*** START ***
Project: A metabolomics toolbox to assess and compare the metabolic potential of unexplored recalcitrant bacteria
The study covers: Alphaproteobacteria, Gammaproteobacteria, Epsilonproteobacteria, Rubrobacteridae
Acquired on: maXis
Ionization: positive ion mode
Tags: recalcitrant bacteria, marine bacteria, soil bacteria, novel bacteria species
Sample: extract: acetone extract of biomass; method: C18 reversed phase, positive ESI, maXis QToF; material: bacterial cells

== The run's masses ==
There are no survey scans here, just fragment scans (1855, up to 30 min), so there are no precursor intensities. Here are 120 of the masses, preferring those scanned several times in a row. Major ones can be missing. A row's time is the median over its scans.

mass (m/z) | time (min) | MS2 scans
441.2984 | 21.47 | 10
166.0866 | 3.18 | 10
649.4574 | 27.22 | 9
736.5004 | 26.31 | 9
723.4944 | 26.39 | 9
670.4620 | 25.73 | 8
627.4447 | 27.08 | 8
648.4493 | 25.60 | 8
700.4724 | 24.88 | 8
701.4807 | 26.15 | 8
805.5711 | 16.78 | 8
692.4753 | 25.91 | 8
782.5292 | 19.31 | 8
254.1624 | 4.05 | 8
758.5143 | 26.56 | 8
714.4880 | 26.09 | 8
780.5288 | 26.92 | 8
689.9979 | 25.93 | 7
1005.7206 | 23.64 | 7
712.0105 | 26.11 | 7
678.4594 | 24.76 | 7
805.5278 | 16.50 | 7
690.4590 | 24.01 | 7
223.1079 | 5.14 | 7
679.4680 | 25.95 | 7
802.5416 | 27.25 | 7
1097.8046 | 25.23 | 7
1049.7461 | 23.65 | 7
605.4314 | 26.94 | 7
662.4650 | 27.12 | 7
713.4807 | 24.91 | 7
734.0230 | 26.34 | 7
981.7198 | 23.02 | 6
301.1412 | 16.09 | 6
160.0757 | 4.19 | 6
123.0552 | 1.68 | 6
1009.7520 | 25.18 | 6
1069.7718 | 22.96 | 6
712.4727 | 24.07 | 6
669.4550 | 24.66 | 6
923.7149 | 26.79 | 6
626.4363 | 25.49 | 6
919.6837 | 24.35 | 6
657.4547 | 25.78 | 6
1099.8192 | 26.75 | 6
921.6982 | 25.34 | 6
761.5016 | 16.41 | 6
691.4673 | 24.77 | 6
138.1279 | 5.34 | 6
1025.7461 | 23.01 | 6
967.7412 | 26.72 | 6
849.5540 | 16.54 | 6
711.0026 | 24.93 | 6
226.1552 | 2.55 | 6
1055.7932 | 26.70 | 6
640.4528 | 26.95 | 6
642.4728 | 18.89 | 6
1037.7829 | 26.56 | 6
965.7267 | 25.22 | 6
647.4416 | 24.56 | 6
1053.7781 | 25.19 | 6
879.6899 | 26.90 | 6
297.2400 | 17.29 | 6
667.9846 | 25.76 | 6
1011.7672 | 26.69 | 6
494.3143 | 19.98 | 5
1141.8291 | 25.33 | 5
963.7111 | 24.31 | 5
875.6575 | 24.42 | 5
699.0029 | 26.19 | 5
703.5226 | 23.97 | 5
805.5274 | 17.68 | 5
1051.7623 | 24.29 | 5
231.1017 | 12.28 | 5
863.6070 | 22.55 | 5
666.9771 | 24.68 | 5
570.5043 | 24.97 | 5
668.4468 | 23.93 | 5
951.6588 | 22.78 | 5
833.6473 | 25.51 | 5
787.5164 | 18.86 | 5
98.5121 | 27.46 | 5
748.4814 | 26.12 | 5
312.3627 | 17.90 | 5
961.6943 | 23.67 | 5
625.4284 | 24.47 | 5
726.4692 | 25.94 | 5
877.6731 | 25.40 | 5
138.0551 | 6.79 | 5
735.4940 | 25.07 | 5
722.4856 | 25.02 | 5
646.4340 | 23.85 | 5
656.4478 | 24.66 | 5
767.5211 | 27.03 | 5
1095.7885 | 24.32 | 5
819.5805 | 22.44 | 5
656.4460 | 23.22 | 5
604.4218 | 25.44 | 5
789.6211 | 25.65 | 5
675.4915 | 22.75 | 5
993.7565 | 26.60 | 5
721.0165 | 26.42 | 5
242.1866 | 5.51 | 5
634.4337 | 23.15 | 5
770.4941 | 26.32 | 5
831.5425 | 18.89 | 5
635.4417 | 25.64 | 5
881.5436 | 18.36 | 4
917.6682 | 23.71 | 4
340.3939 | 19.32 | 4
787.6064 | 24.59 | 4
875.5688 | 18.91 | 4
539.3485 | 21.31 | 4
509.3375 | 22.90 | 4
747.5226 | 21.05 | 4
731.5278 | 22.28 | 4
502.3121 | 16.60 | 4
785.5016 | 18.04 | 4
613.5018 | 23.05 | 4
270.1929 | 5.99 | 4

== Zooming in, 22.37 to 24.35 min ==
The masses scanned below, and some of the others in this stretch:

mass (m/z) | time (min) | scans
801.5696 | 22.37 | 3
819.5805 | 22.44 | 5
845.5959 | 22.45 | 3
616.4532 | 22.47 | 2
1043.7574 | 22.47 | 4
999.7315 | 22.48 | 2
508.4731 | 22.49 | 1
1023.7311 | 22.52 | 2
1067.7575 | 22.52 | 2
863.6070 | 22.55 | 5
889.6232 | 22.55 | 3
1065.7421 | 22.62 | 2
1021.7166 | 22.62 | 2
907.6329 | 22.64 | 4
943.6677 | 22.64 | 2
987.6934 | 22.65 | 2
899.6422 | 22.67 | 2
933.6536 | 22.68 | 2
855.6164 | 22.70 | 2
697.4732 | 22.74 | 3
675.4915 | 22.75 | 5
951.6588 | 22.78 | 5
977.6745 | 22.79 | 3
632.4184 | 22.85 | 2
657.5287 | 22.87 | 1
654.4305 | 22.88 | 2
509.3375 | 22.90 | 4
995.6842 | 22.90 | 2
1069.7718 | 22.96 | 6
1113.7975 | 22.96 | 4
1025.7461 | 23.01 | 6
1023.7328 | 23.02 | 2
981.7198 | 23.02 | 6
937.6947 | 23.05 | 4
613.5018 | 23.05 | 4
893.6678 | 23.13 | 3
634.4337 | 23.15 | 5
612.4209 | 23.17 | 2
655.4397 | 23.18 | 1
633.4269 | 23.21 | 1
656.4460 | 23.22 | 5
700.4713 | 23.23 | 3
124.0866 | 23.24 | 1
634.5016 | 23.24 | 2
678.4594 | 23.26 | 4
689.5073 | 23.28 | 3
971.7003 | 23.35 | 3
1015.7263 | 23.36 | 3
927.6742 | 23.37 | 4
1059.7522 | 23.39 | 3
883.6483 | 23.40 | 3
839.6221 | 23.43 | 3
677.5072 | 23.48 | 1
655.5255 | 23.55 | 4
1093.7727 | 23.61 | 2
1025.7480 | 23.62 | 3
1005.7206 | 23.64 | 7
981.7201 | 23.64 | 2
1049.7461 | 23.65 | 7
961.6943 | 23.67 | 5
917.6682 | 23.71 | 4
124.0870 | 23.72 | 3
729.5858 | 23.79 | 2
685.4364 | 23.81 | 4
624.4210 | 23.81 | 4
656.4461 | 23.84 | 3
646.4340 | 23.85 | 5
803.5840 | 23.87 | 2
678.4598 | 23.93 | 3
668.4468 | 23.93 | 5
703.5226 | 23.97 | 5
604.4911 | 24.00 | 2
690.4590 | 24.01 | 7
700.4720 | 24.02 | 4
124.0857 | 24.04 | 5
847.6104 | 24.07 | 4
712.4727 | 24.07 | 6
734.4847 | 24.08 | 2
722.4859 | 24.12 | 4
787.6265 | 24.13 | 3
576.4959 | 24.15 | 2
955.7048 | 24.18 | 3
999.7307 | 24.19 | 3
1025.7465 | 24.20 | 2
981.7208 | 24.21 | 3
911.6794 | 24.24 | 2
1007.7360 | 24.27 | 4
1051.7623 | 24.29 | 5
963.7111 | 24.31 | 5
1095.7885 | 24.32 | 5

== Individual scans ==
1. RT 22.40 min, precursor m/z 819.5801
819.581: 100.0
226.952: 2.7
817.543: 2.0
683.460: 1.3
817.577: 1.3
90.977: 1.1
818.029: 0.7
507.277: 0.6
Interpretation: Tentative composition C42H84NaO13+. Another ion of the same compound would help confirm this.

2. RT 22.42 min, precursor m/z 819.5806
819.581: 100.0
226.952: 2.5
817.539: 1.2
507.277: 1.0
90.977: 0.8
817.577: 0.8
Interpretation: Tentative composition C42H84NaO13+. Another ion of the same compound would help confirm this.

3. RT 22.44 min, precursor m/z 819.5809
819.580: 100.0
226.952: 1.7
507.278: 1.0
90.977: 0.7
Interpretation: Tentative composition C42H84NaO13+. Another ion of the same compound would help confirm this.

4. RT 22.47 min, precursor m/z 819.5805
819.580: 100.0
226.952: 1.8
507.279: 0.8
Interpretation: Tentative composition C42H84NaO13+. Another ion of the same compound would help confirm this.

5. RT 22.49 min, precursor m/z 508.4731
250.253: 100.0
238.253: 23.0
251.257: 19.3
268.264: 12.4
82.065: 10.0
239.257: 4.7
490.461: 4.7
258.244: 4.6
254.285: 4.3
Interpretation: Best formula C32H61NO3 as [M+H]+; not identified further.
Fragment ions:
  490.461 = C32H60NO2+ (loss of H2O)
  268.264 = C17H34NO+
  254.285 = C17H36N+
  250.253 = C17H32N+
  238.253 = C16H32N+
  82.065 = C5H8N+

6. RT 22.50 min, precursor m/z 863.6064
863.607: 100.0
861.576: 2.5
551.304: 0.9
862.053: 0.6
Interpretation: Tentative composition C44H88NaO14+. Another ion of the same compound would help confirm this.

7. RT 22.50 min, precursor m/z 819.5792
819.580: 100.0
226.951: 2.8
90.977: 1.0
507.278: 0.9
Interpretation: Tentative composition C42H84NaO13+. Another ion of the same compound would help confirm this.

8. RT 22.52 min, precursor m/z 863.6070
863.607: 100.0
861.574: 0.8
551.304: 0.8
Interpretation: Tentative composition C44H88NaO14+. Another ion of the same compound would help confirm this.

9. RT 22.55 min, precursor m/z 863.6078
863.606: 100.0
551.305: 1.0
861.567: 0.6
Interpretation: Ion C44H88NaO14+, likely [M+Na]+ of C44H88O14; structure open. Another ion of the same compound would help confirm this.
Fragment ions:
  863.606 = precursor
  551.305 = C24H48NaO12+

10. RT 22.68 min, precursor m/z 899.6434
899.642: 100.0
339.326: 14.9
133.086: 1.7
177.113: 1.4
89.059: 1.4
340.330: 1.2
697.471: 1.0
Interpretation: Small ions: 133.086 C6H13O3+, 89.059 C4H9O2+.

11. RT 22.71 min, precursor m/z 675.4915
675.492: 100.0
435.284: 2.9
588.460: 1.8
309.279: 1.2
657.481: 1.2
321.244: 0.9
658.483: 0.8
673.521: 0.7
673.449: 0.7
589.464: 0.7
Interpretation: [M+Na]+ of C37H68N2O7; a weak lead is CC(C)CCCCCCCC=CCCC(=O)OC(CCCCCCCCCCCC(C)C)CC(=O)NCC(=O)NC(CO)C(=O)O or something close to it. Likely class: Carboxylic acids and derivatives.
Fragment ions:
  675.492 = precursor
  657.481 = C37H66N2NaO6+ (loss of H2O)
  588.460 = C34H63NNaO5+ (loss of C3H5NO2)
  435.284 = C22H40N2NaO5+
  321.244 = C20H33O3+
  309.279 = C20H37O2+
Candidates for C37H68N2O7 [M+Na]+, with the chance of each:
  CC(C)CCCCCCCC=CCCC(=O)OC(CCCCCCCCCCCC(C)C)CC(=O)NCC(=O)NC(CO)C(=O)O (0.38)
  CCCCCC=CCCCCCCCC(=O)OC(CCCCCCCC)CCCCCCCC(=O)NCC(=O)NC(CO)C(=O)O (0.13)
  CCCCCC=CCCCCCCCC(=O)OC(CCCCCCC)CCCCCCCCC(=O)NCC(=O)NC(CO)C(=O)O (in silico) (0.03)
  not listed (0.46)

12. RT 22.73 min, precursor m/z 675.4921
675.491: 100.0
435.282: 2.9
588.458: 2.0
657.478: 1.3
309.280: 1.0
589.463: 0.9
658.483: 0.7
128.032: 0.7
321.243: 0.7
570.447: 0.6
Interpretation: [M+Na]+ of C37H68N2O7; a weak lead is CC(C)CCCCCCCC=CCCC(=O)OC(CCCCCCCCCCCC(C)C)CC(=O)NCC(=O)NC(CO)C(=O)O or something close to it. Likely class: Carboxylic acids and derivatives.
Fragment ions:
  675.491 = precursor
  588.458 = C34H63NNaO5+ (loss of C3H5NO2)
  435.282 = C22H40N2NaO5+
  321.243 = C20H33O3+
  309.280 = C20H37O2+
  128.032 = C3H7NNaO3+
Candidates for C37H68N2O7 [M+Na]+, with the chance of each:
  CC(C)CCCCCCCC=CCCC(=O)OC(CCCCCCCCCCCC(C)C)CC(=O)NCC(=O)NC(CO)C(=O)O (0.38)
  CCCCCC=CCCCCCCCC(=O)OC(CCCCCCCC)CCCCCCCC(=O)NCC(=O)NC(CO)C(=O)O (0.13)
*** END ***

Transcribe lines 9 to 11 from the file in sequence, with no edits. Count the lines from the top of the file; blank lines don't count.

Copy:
mass (m/z) | time (min) | MS2 scans
441.2984 | 21.47 | 10
166.0866 | 3.18 | 10